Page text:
In July 2016, Salman Khan said playing the role of a wrestler in Sultan was so hard that he felt like a "raped woman." The public outcry was swift and vociferous, but his brands stood by him.
When Coca-Cola declined to renew an endorsement contract with Khan three months later, the company refused to link it to Khan's comments. In an email this week, a company representative told HuffPost their differences with Khan were purely commercial: Bigg Boss, Khan's reality show, was being sponsored by Appy Fizz, a rival product sold by competitor Parle Agro.
In a statement, Coke said, "Salman Khan was committed to an existing relationship with a daily TV show, which happened to be sponsored by a brand that competes with the Coca-Cola India product portfolio. In light of this, both parties mutually decided not to renew their contract."
The fear of consumer backlash has pushed international brands to react swiftly to ensure their products are not tainted by the scandalous acts of celebrities who endorse them.
"Yes, he has legal cases going on but at the same time, his popularity in India is really, really massive."
Khan's Indian advertisers are slower to act and when they do, they prefer not to say why.
Over his long career, Khan has been accused of killing the homeless in car accidents and assaulting women. He has been to jail twice -- most recently for shooting an endangered species of antelope in contravention of India's wildlife protection laws.
Big international brands have quietly terminated their relationships with the actor. Last year Khan's earnings via endorsements dipped to Rs 233 crore from Rs 270 crore in 2016, according to the Financial Express.
But the Indian advertisers who have stuck by him – Appy Fizz, Yellow Diamond chips, Relaxo Footwear, Astral Pipes (they make drainage pipes), CP Plus (a maker of home surveillance devices), Emami edible oil, and Dixcy Scott innerwear – figure that their image is unlikely to be affected by the criminal conviction of their celebrity endorser.
"Yes, he has legal cases going on but at the same time, his popularity in India is really, really massive," said Nadia Chauhan, Joint MD and Chief Marketing Office of Parle Agro, the company that owns Appy Fizz. "Any brand that has been associated with him has benefited tremendously, irrespective of the court cases."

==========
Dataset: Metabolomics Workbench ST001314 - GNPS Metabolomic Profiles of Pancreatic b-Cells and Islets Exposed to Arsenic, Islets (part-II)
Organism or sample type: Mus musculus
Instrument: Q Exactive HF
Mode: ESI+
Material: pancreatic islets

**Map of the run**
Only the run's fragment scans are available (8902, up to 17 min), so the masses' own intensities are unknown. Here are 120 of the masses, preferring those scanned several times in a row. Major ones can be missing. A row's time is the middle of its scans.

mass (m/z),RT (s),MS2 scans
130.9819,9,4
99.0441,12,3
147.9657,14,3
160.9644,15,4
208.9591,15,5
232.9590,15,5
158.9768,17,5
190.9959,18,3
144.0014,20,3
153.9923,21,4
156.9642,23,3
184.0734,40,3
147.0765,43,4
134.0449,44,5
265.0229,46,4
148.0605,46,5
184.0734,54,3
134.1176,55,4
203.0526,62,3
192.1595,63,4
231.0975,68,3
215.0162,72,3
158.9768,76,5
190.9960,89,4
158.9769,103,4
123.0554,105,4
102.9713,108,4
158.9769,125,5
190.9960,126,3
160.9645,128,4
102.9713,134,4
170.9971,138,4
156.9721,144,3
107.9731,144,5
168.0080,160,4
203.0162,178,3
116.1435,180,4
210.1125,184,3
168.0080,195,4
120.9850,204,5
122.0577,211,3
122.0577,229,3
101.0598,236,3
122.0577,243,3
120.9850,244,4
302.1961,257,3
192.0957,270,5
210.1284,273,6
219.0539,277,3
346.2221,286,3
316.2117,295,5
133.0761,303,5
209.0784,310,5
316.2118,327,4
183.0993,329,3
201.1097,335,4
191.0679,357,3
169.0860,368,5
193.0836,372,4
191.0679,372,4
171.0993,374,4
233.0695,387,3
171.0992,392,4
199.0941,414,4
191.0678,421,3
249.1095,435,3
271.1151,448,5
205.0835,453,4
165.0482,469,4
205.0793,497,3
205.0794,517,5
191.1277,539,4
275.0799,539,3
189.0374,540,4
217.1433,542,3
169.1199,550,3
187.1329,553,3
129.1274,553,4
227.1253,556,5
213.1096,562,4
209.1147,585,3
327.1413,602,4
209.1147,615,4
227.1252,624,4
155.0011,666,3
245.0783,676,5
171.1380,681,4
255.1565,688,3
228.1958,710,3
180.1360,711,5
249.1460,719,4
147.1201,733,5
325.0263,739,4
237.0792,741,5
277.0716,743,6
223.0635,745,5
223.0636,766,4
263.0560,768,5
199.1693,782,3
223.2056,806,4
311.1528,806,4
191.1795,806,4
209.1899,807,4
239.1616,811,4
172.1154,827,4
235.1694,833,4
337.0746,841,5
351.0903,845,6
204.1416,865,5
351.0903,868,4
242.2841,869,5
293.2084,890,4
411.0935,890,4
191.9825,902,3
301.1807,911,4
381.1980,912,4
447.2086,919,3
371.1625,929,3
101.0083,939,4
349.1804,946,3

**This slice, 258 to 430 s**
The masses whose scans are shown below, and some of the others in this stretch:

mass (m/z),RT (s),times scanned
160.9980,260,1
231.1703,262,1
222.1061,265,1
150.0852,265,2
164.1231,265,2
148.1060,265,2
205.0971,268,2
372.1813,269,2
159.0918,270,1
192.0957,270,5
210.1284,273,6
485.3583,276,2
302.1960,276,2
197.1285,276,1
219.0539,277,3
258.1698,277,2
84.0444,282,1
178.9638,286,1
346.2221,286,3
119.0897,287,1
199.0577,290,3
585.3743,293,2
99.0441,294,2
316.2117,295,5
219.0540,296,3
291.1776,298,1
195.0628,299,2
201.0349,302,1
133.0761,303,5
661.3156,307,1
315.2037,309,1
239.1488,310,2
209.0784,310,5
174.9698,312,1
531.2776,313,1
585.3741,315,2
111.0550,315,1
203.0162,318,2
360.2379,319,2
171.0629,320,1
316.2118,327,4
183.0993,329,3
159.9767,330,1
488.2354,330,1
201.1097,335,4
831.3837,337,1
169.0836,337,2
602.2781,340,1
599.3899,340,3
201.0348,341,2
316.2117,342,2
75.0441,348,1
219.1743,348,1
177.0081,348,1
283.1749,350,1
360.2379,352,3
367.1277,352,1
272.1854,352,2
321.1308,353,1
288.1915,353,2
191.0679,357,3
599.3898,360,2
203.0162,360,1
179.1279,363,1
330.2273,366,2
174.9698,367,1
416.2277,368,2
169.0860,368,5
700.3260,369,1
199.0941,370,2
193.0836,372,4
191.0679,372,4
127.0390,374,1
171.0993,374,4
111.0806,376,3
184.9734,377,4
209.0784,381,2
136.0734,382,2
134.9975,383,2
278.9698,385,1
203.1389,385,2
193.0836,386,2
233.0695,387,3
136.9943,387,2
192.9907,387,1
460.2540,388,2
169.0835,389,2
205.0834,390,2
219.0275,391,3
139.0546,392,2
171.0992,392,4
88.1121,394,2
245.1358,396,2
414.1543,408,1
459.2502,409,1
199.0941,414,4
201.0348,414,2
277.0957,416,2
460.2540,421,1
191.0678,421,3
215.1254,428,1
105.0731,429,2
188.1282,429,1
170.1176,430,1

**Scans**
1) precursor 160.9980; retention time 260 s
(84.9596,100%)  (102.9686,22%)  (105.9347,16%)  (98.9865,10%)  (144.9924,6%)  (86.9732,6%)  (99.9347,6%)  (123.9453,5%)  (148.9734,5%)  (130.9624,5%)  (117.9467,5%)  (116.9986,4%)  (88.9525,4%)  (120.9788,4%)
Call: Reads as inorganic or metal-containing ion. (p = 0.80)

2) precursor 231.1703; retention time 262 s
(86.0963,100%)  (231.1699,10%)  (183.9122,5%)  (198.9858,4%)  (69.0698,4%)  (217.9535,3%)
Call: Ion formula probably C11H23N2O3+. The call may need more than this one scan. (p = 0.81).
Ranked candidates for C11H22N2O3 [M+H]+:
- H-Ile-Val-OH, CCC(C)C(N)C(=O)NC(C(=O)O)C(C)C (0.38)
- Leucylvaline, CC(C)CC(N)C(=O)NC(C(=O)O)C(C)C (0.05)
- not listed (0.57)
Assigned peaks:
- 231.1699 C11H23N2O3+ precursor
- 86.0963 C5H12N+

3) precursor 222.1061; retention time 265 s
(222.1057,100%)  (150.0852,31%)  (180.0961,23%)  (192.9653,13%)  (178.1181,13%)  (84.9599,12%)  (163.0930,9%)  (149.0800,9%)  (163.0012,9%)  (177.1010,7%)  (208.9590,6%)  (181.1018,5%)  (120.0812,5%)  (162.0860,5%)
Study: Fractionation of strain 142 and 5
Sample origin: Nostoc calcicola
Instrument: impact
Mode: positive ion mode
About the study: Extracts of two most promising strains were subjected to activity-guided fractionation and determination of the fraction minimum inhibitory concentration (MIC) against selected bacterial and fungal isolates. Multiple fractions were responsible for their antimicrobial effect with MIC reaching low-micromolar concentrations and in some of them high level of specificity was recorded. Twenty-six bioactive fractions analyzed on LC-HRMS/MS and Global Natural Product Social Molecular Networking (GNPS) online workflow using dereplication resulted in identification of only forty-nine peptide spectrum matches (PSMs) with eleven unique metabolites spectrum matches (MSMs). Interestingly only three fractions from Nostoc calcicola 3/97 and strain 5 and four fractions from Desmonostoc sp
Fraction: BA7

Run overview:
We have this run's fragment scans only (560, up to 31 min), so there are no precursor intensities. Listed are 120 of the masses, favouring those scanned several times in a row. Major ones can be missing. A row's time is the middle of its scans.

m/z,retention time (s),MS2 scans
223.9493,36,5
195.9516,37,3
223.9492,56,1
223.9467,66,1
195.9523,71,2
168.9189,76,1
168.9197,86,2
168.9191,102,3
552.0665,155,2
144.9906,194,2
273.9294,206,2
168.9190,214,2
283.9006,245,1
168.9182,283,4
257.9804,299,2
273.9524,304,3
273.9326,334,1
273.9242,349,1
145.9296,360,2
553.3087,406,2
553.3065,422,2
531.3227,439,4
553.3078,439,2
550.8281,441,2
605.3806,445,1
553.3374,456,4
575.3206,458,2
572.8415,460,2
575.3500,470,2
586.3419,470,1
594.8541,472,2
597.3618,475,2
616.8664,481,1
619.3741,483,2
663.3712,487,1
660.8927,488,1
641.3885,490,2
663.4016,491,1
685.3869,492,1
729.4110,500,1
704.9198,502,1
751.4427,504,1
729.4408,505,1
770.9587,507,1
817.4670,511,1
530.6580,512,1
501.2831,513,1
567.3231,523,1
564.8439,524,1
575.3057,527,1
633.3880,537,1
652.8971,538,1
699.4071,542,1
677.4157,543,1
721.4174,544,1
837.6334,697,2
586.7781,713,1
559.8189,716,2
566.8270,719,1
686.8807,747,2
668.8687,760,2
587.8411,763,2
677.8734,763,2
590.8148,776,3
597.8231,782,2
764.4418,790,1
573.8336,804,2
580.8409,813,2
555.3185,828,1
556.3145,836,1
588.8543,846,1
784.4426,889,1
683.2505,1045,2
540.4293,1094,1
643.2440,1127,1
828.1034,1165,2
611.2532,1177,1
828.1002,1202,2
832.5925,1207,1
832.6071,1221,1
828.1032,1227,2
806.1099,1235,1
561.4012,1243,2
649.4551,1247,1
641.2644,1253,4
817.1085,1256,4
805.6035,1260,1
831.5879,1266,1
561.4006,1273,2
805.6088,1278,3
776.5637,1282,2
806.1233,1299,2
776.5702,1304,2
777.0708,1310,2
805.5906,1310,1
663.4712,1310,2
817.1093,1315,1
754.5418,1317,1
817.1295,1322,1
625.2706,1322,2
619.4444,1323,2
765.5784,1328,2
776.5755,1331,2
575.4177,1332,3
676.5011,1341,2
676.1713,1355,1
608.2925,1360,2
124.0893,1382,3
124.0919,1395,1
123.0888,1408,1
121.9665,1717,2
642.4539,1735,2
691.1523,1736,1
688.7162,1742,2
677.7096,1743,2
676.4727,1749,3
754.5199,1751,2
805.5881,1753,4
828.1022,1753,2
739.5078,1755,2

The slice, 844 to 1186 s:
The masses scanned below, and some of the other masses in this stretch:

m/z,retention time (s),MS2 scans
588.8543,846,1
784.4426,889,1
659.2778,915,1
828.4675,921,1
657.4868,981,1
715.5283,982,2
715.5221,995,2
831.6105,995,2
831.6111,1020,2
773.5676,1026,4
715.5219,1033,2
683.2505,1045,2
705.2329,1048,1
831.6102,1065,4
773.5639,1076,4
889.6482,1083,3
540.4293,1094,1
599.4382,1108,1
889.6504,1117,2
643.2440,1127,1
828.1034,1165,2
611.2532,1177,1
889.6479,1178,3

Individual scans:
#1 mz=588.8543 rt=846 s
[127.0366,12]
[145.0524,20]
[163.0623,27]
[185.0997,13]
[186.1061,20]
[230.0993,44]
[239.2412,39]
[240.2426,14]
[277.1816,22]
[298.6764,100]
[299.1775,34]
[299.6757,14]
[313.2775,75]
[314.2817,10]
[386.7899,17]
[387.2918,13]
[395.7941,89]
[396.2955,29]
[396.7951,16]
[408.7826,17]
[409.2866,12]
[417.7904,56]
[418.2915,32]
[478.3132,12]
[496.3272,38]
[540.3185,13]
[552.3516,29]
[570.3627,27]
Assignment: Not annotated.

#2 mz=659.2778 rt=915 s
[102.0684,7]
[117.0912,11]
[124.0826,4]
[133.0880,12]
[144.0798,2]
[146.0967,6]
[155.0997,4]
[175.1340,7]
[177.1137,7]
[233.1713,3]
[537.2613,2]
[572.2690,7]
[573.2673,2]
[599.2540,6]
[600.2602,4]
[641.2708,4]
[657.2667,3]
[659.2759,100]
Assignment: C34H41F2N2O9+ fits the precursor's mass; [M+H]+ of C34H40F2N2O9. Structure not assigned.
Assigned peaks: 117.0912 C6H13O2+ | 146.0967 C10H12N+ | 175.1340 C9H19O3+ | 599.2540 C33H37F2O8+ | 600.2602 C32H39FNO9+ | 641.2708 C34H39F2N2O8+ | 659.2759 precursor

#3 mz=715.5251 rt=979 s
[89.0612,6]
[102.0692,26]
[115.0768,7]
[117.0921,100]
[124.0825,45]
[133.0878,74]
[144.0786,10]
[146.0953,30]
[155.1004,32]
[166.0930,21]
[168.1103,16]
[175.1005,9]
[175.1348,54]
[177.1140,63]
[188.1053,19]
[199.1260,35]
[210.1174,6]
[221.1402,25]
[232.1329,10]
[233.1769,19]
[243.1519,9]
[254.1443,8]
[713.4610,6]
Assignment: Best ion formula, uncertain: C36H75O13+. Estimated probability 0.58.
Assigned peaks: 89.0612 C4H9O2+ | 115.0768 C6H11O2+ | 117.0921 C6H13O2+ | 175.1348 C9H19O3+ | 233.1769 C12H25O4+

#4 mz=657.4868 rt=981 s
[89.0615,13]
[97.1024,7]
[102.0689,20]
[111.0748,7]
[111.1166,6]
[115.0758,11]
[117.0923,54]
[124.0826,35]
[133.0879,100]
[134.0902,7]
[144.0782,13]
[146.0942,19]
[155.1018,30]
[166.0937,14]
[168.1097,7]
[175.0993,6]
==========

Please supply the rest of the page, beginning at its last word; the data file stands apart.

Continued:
Aviral Jain, MD at the brand valuation firm Duff and Phelps, said that Khan's involvement in social projects and his Being Human work play a vital part in shifting public perception. "Over the past few years, Salman has done movies like Tubelight, Bajrangi Bhaijaan, and Sultan, delivering social messages about humanity, love and peace, gender equality and the importance of determination. He has also been actively involved in social projects through Being Human. So the 'bad boy' image (due to the current conviction) might be quite short-lived and public sentiment can improve in his favor."
Aditya Khemka, the Managing Director of CP Plus, the security systems company Khan endorses, appeared untroubled as well.
"Salman Khan as the superstar of Bollywood exhibits the same passion, trust, and reliability as CP Plus." Khemka had said, in a press statement, in November 2017. "Both Salman and CP Plus are action-oriented brands and believe in re-inventing from time to time. With Salman Bhai, we intend to reach out to the masses and generate awareness on security & surveillance in India."
"You want stars to do things you would never do. You want them to get away with murder. You want them to dance with the most attractive women in town."
Khan's remaining advertisers declined to comment when HuffPost reached out to them.
Brand analysts say controversy works in Khan's favor.
"For the public, Salman is a hero and heroes go through ups and downs," said Harish Bijoor, an independent brand analyst. "But just like in movies, the hero comes out of the worst situations unscathed. Beaten but not defeated. The hero cannot die. That's exactly what happens with Salman Khan."
Appy Fizz, for instance, reached out to Khan when Parle Agro sought to crack the mass market.
"Initially, it was niche but now we're going massy so having Salman on-board was the right fit," Parle Agro's Chauhan said.
Khan's public persona has been carefully crafted, Bijoor said.
"You want stars to do things you would never do. You want them to get away with murder. You want them to dance with the most attractive women in town," he said. "They see Salman as someone who lives that life."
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